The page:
A six-year-old contrives an elaborate excuse to remove a despised frilly top to run through the backyard sprinkler shirtless as the neighborhood boys are free to do. The laundry-room discovery of a transgender college student’s boxer-briefs during a visit home leads to a blow-up with his parents. A queer, Jewish, trans, international wedding unites two very different, and very nervous, families. These are stories from the life of S. Bear Bergman — funny, heartbreaking, astutely observant, and broadly illuminating.
A true raconteur, Bergman commanded the stage in Concord Academy’s Performing Arts Center on September 13 in the first Community and Equity (C&E) assembly of the 2018–19 school year. Introducing him, Assistant Dean for Community and Equity Laura Twichell said she was “thrilled and proud” to welcome back to campus a CA graduate who “thinks and acts intersectionally” from his own Jewish and queer identities and also through his independent press, Flamingo Rampant, which publishes feminist, LGBTQ-positive, racially diverse children’s books. An author, educator, and performer, Bergman speaks at colleges and universities about gender, sexuality, and culture and works with organizations and corporations to create queer and trans cultural competency.
Before and after his storytelling assembly, Bergman reunited with former teachers and spoke informally with students, faculty, and staff during lunch and a question-and-answer session. His visit kicked off Concord Academy’s yearlong celebration of the 30th anniversary of the GSA. Now called the Gender Sexuality Alliance, CA’s GSA was formerly known as the Gay-Straight Alliance. There are now thousands of GSAs active in colleges, high schools, middle schools, and elementary schools, but CA’s was one of the very first to exist, and Bergman was a founding member. With no model to follow, he said, “we didn’t know we were starting a worldwide movement.” Now it’s one he is particularly proud of.
For today’s students, Bergman contextualized what it meant to be queer 30 years ago, especially as a teenager, when there were no gay movies or television shows, no visible gay role models or gay parents. “We were trying to figure out how to be a person,” he told a small group. “It’s hard to describe the degree to which that was impossible at the time.” When it began, the GSA was vitally important as a support group for adolescents challenged with navigating vastly different cultural spaces. “We were huddled together on a lifeboat,” Bergman said, “trying to imagine a future for ourselves that we couldn’t see ahead.”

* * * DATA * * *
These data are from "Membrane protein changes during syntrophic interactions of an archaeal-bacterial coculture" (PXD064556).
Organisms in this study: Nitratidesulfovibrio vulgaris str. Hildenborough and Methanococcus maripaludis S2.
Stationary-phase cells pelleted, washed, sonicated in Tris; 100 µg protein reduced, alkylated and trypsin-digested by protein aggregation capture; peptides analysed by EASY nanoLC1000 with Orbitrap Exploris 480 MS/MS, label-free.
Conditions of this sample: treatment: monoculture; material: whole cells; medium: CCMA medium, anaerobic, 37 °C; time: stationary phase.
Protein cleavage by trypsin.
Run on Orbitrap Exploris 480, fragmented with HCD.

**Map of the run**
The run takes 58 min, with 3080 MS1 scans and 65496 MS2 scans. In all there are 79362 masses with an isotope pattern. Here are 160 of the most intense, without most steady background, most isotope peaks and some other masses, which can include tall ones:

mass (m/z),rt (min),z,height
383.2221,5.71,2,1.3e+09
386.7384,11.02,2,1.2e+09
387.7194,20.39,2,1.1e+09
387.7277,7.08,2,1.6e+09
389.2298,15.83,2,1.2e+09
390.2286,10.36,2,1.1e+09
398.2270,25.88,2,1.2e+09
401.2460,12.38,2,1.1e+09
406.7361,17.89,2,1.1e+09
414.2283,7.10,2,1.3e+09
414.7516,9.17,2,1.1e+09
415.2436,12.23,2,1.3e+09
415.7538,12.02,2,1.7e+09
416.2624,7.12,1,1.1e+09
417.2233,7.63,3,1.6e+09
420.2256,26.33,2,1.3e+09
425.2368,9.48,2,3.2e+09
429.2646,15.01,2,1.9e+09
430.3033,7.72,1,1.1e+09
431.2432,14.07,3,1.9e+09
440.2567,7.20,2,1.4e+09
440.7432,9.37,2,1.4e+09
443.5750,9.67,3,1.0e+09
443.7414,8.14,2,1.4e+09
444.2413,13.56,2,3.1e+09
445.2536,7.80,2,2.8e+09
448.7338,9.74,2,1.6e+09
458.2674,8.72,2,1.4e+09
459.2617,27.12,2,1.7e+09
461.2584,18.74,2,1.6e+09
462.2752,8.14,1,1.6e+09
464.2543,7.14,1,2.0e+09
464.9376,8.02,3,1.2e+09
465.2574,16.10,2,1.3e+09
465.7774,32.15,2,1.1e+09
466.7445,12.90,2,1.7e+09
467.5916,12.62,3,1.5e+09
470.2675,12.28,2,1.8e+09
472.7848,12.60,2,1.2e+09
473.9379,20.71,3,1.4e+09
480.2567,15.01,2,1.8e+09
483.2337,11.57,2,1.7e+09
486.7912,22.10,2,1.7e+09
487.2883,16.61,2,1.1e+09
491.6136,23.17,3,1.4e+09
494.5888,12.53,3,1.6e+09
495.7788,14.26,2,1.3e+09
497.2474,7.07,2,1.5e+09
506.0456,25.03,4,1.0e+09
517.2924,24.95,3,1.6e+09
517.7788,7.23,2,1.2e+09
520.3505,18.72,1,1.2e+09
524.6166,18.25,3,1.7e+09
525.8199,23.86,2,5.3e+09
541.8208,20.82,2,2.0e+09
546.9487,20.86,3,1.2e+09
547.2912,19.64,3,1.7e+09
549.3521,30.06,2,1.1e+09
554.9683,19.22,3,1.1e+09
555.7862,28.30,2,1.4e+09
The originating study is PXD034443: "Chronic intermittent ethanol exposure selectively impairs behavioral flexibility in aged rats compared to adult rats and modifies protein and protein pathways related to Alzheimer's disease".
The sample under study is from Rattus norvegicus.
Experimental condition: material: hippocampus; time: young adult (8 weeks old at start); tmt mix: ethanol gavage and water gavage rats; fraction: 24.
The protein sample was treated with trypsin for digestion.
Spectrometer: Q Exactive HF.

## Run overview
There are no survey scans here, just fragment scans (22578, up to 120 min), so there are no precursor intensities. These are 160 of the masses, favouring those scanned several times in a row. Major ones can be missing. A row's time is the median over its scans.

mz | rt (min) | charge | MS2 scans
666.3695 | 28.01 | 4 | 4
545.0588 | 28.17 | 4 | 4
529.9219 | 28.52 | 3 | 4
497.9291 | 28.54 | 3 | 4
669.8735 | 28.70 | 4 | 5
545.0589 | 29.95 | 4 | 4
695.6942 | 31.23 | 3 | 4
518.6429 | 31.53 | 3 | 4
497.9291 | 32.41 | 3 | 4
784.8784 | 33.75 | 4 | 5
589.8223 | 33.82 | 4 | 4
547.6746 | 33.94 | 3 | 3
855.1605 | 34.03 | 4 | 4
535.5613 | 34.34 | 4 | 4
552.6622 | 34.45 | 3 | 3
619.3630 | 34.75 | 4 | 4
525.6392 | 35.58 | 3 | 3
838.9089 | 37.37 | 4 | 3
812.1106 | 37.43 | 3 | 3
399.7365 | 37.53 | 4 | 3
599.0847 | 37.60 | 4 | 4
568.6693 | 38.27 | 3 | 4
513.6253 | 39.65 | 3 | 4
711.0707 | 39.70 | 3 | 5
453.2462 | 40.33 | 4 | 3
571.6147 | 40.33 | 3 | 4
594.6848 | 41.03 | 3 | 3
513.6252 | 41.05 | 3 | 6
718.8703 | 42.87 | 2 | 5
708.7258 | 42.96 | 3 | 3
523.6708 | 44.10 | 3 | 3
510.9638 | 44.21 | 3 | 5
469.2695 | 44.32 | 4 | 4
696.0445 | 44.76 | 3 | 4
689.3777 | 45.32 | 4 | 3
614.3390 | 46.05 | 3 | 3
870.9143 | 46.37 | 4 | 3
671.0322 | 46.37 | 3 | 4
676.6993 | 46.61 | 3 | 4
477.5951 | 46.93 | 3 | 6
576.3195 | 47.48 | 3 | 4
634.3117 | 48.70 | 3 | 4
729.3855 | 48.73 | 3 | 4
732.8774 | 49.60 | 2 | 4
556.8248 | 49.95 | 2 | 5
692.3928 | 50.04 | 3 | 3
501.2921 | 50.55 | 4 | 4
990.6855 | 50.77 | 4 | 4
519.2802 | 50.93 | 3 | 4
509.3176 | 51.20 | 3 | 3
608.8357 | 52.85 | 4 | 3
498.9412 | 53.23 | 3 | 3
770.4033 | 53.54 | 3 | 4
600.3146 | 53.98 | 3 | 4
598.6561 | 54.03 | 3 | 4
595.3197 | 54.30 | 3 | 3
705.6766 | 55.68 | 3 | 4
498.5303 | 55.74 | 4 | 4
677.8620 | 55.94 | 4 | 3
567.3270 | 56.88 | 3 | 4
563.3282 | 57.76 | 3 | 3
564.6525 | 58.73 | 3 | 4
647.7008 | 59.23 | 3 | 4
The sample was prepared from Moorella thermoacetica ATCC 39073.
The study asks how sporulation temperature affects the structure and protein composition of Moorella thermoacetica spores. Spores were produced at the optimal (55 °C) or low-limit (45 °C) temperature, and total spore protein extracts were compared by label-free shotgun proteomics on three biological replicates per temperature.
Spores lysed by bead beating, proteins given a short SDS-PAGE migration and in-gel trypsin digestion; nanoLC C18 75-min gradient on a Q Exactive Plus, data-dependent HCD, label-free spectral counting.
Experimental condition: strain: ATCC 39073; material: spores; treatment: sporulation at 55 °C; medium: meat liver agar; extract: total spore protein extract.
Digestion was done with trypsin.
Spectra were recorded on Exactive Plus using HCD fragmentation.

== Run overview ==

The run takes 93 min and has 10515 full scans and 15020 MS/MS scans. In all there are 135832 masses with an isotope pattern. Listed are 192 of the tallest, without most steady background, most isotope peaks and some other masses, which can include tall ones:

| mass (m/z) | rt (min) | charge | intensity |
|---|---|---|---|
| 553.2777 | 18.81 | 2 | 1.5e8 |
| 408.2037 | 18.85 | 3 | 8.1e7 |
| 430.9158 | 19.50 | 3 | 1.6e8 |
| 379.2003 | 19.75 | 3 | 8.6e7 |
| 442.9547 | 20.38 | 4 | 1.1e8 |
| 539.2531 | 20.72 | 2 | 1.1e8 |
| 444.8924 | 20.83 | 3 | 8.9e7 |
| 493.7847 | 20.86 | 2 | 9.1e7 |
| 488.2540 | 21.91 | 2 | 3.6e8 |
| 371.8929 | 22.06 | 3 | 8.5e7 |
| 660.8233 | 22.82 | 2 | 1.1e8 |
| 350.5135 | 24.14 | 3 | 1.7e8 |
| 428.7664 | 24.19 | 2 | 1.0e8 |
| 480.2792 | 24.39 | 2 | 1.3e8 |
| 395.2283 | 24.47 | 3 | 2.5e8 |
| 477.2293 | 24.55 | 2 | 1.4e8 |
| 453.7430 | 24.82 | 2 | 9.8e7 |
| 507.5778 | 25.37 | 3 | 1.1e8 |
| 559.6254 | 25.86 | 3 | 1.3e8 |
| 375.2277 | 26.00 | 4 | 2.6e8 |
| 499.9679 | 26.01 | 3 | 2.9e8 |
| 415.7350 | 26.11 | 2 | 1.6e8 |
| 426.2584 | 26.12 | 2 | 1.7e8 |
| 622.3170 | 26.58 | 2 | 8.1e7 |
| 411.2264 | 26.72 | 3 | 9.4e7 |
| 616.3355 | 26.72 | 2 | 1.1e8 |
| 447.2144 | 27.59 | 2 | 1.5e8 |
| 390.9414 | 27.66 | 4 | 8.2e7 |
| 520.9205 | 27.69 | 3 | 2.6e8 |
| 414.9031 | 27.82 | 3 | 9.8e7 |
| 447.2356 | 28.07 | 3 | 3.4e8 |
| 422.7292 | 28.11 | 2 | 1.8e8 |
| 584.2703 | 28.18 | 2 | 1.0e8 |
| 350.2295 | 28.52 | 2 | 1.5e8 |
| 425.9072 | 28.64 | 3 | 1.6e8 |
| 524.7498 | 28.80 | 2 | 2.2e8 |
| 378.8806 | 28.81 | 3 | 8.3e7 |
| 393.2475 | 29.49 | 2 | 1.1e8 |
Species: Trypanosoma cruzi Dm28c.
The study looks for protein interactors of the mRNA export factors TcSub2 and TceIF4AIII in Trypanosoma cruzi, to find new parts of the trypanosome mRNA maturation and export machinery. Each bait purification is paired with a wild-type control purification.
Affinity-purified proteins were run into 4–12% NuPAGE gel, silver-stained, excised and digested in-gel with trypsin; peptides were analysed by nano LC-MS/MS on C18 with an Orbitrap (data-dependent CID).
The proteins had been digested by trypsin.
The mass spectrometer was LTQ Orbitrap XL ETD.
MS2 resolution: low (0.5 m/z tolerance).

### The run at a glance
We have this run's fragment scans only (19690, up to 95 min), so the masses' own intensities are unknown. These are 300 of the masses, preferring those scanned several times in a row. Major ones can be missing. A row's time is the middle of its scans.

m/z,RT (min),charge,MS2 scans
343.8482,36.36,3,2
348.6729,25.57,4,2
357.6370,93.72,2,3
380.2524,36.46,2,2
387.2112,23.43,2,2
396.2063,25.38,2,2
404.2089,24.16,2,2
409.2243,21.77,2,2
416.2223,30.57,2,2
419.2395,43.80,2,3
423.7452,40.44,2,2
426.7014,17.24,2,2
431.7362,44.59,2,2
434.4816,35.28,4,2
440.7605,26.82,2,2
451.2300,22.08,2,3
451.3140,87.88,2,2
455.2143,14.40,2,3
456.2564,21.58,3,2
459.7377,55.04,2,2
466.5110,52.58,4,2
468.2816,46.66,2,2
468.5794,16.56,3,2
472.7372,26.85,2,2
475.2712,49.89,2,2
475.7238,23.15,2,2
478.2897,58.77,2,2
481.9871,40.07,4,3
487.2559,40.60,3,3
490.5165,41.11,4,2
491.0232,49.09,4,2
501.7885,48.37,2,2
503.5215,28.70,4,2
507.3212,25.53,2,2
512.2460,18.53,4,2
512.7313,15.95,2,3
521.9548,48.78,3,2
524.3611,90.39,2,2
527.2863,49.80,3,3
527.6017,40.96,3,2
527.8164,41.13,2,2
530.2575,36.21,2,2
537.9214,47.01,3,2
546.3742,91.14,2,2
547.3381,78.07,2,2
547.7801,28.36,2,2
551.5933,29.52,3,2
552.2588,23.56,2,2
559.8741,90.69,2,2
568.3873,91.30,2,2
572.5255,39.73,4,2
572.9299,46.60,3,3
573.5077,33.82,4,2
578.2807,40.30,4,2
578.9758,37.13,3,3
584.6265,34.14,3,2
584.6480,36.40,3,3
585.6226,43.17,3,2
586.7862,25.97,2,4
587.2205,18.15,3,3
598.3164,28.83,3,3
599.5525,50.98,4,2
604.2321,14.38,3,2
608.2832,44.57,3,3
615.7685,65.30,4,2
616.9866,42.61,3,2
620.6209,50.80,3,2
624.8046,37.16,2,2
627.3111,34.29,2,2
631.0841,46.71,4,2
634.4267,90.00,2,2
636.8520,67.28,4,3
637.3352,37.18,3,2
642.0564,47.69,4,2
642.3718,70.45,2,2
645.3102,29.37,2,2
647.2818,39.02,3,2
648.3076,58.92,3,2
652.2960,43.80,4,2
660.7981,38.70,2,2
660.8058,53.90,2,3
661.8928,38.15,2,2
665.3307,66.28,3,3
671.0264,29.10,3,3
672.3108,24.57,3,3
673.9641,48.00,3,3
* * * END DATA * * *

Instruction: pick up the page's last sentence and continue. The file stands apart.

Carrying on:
Already as a CA student, Bergman was active in protests and advocated before the state legislature for the Massachusetts Safe Schools Program, the first statewide body devoted to trying to keep LGBTQ students safe and in school, at a time when he says he was often told to his face that “good schools” didn’t have gay students. At CA, Bergman felt protected when in the broader world danger to LGBTQ youth was all too real. (Even while a boarder at CA, as a vocal activist who was often quoted in newspapers, he used to receive hate mail, which the school’s receptionist would screen for him.) Returning to campus and seeing such excitement about the anniversary of the GSA — including a big banner — he said he felt “pride, pleasure, and just the tiniest dose of I-told-you-so.”
Looking back, Bergman said he recognized that the strength of his convictions hadn’t allowed him to compromise or listen when he might have better done so, but also that the black-and-white thinking of adolescence can serve activism. “Someone needs to provide the energy to push really hard on the power structures,” he said. “It took longer for me to recognize that others who didn’t agree with me on everything had valid opinions, and sometimes better ones.” He likened himself to a bee in an open glass jar that, attracted by light, knows only to fly horizontally and keeps banging against the side, until the jar is overturned. “I needed to learn that when something was that hard, I had to turn the thing on its side,” he said.
A student asked Bergman how he stays motivated in the face of continued bigotry. Bergman said he’s always tired and not great at giving himself the breaks he knows he needs. He gets energy, though, from focusing on the results he has witnessed. “I continue to work with students, children, and adults whose circumstances are demonstrably improved because of work I’ve been able to do,” he said.
Those sustaining interactions come in the form of emails or photographs kids send him after finally reading picture books about families that look like theirs. They come from seeing 400 12-year-olds at conferences who are really excited to be members of their GSAs. And they come from hearing from the first person within a company to transition to a different gender, who is beaming after receiving a coffee mug from a colleague — a mug with that proudly bears their new name.